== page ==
Social media

Social media is one of the most powerful tools in our current world, and a large proportion of the younger generations are on various social media sites, now from as young as 5 years old. But for years on social media, young girls and women have been subject to unwanted sexualised comments, articles, posts and videos about their appearance and behaviour. Nowadays, as well as women dealing with catcalling and sexualised comments being forced on them in person, we also must deal with these comments online. Hyper sexualised posts about women have become normalised to the extent that no one addresses it as a serious, disgusting problem which needs to be dealt with. As these profiles can be anonymous, it provides people with a platform where they feel they can do and say whatever they want without facing any consequences. And in the vast majority of these situations, this is the case as no one deals with any repercussions for their actions.


Although there are regulations put in place on certain platforms, I believe there needs to be much stricter policies regarding the issue of unwanted posts and comments objectifying women. On Instagram, for example, you can report posts but it often takes days for them to be taken down when they shouldn’t have been allowed to stay online in the first place. When a girl posts a picture of herself, many unwanted sexualised comments appear under the post and won’t go away unless someone reports them. When these comments stay online it sets the precedent that you can say these things in person and without the persons consent. As well as this, there have been multiple investigations into group chats on many social media sights created by boys where they objectify, over sexualise, and make disgusting, unwarranted comments about girls.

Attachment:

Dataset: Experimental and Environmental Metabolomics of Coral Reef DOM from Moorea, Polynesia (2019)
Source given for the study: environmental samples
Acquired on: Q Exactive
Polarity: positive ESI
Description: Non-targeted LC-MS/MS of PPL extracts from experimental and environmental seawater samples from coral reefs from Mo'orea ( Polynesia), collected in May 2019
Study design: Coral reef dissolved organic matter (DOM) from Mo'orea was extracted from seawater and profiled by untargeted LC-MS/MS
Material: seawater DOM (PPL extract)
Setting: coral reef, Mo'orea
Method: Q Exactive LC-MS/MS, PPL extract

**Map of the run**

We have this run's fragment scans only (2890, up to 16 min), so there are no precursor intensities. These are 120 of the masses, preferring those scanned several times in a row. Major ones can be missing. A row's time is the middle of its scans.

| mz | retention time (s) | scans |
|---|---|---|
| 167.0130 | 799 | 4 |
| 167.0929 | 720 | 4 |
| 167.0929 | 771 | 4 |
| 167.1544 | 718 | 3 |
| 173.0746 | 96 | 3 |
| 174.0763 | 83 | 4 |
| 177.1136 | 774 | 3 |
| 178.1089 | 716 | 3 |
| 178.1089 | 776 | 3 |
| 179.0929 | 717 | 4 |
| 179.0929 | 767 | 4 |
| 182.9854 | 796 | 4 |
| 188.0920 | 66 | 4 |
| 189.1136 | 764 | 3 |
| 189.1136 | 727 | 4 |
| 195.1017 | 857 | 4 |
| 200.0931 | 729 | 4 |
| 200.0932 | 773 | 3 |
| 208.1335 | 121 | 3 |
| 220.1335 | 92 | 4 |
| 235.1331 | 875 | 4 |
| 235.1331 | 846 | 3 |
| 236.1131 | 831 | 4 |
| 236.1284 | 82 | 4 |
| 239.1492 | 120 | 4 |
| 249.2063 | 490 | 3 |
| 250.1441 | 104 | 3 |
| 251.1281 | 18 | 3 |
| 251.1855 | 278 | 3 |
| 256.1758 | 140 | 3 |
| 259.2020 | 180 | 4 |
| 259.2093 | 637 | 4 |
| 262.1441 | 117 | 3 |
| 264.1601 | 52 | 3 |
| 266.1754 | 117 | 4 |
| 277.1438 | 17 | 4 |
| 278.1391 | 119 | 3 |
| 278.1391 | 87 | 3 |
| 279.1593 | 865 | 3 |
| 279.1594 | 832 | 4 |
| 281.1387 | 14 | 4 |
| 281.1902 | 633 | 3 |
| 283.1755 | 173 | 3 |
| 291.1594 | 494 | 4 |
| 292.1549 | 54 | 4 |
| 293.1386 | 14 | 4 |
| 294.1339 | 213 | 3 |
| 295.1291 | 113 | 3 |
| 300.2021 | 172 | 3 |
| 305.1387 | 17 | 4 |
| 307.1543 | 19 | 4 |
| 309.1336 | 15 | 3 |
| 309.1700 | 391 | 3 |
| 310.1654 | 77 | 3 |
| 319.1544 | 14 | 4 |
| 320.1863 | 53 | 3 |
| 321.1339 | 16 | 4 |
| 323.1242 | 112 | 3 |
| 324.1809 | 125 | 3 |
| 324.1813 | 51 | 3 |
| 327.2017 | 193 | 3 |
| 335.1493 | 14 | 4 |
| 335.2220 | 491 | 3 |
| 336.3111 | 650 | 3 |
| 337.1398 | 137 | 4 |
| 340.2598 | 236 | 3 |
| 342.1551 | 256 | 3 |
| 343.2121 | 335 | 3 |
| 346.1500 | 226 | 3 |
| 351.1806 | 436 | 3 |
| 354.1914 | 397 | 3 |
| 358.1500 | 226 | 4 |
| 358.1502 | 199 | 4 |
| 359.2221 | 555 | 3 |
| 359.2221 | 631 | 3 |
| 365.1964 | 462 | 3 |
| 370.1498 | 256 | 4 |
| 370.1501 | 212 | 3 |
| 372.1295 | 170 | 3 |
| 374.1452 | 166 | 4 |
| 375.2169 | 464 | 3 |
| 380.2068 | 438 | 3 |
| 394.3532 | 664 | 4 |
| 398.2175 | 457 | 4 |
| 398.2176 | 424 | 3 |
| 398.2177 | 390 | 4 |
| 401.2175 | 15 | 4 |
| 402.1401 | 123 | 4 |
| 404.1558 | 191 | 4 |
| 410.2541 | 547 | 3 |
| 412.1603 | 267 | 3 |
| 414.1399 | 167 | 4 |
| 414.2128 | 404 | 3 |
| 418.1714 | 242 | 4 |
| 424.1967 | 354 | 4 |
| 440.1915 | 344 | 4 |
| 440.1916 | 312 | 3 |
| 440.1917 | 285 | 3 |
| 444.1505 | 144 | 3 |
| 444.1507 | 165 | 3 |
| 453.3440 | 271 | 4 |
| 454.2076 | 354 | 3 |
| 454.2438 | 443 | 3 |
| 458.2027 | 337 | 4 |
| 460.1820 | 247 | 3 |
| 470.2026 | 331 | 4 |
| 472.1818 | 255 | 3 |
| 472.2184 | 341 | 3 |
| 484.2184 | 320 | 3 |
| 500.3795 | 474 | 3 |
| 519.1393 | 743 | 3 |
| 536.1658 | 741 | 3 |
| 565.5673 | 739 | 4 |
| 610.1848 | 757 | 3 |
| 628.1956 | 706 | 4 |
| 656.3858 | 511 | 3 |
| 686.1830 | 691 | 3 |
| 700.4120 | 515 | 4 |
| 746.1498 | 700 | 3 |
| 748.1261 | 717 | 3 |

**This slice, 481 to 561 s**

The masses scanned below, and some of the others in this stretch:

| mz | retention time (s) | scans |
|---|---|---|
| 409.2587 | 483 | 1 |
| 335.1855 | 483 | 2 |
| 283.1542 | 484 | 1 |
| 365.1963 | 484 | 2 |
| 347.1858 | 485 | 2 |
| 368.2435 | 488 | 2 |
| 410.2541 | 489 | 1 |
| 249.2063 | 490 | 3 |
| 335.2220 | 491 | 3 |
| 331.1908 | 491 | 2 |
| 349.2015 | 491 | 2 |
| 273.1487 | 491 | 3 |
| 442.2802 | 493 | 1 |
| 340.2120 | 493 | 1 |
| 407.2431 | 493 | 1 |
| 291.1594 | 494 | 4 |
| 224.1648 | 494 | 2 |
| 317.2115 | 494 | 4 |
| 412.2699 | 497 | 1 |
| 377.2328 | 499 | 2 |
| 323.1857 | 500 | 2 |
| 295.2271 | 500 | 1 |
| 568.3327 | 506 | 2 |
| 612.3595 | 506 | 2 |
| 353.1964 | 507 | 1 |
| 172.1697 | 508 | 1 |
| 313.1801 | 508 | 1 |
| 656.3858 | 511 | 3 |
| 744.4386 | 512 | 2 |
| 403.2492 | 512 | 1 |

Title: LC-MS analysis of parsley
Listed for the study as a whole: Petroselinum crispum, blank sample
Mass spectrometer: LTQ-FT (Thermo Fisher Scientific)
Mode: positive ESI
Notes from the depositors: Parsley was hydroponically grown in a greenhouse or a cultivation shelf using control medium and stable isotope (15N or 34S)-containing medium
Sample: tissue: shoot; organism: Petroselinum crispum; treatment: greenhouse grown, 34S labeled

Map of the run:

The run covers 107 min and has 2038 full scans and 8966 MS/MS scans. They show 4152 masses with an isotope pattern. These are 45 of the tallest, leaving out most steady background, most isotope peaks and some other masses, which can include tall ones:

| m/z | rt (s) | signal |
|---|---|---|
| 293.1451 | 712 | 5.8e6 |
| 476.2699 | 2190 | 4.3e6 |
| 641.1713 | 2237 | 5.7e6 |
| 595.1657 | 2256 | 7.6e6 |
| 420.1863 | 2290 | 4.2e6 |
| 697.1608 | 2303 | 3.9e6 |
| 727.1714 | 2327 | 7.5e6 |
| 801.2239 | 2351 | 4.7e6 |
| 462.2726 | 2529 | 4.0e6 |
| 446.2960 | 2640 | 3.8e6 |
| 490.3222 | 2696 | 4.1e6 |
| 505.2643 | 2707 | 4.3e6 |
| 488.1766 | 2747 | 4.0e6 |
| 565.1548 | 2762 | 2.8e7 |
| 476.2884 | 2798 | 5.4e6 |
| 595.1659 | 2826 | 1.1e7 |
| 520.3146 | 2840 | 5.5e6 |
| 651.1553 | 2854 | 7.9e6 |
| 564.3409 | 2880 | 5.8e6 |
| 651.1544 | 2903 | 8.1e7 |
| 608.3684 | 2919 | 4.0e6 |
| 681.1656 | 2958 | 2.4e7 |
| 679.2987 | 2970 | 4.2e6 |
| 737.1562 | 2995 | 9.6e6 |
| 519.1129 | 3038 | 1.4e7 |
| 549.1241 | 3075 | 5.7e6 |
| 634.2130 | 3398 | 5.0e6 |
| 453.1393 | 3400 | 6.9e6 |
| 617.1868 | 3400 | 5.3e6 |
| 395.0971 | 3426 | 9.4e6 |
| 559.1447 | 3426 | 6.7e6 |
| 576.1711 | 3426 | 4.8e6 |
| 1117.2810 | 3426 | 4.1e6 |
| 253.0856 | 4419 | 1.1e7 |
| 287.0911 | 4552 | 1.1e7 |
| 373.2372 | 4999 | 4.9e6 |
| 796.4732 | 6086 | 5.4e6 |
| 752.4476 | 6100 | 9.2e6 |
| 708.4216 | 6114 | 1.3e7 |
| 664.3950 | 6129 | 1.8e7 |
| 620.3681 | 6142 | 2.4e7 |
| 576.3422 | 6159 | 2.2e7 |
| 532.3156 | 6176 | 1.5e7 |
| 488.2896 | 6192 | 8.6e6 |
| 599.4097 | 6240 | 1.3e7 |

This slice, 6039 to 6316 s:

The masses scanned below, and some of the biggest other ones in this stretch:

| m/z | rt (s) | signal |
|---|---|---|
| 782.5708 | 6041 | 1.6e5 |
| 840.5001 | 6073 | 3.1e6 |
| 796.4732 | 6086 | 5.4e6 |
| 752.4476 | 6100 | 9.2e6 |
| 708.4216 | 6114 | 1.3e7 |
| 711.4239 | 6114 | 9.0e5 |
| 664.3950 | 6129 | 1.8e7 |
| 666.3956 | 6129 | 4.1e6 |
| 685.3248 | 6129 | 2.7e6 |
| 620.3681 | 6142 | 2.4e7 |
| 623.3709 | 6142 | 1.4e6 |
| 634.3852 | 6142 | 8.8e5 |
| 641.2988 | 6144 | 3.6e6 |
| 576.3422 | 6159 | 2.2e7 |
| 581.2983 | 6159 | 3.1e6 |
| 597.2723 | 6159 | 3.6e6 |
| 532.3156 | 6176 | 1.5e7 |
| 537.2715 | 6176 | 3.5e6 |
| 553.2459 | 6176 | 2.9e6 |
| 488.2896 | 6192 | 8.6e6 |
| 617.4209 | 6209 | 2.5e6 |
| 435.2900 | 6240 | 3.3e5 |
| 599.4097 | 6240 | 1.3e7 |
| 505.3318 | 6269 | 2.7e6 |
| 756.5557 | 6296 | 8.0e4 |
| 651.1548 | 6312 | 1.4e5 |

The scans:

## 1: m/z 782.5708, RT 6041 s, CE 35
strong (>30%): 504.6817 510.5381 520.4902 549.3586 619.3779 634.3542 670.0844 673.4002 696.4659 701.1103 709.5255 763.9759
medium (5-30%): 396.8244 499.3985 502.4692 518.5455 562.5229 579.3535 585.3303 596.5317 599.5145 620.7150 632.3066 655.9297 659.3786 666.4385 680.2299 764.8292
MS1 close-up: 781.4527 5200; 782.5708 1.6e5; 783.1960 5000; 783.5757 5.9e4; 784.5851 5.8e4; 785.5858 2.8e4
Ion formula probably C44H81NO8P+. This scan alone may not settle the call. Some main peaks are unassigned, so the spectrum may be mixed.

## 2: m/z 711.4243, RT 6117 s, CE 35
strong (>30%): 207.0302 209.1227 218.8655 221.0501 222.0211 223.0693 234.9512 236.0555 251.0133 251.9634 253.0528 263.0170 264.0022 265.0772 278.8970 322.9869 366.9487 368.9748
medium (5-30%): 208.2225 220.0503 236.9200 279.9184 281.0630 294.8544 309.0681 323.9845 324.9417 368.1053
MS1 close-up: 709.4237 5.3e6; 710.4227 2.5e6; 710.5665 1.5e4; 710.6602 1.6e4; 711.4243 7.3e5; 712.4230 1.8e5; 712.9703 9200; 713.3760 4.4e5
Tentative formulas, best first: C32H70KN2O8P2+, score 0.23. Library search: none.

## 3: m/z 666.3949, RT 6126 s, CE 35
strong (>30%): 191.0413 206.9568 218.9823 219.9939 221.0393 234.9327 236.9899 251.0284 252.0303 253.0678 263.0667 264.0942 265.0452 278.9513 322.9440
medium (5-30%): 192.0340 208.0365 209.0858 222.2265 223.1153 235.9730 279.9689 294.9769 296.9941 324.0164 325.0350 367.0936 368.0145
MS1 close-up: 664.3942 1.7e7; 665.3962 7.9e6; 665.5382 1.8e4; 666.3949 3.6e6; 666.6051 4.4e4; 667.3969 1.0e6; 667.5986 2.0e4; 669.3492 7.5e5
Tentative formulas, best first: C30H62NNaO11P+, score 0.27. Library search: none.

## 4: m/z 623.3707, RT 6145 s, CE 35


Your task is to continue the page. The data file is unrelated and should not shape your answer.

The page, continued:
Of course these chats are taken down once they are exposed, but the problem with social media is that a lot is private and therefore no one can see what you are talking about. Obviously, this is important in order to respect people’s privacy, but this has enabled the movement of “Locker room banter” from in person to online as well. We need to start addressing this issue as we cannot continue to teach young girls and boys that this behaviour is acceptable. If we do not put any restrictions or regulations in place, the objectification and hyper sexualisation of women online will continue to be normalised and thought of as okay.


Millie Bobby Brown received hundreds of comments weeks before her 18th birthday counting down the days until "she’s legal!” On Emma Watson’s 18th birthday, she came out of her party and “photographers laid down on the pavement and took photographs up [her] skirt, which were then published on the front of the English tabloid newspapers the next morning", as she recalled. If they had published the photographs 24 hours earlier, they would have been illegal but as she had turned 18 they were legal.


There are hundreds of other examples of women being objectified and sexualised in the media and online, and not just celebrities. It has been normalised and accepted to comment on women and girl’s bodies and appearance. This shouldn’t be the case. In order to make social media as safe as possible, we need to protect the most vulnerable people and currently women receive many unwanted posts about them, and even more comments about their appearance. Realistically we won’t be able to change this objectification over night, but what we can do is acknowledge the issue, address the problem, and push for more policies and regulations which prevent these comments.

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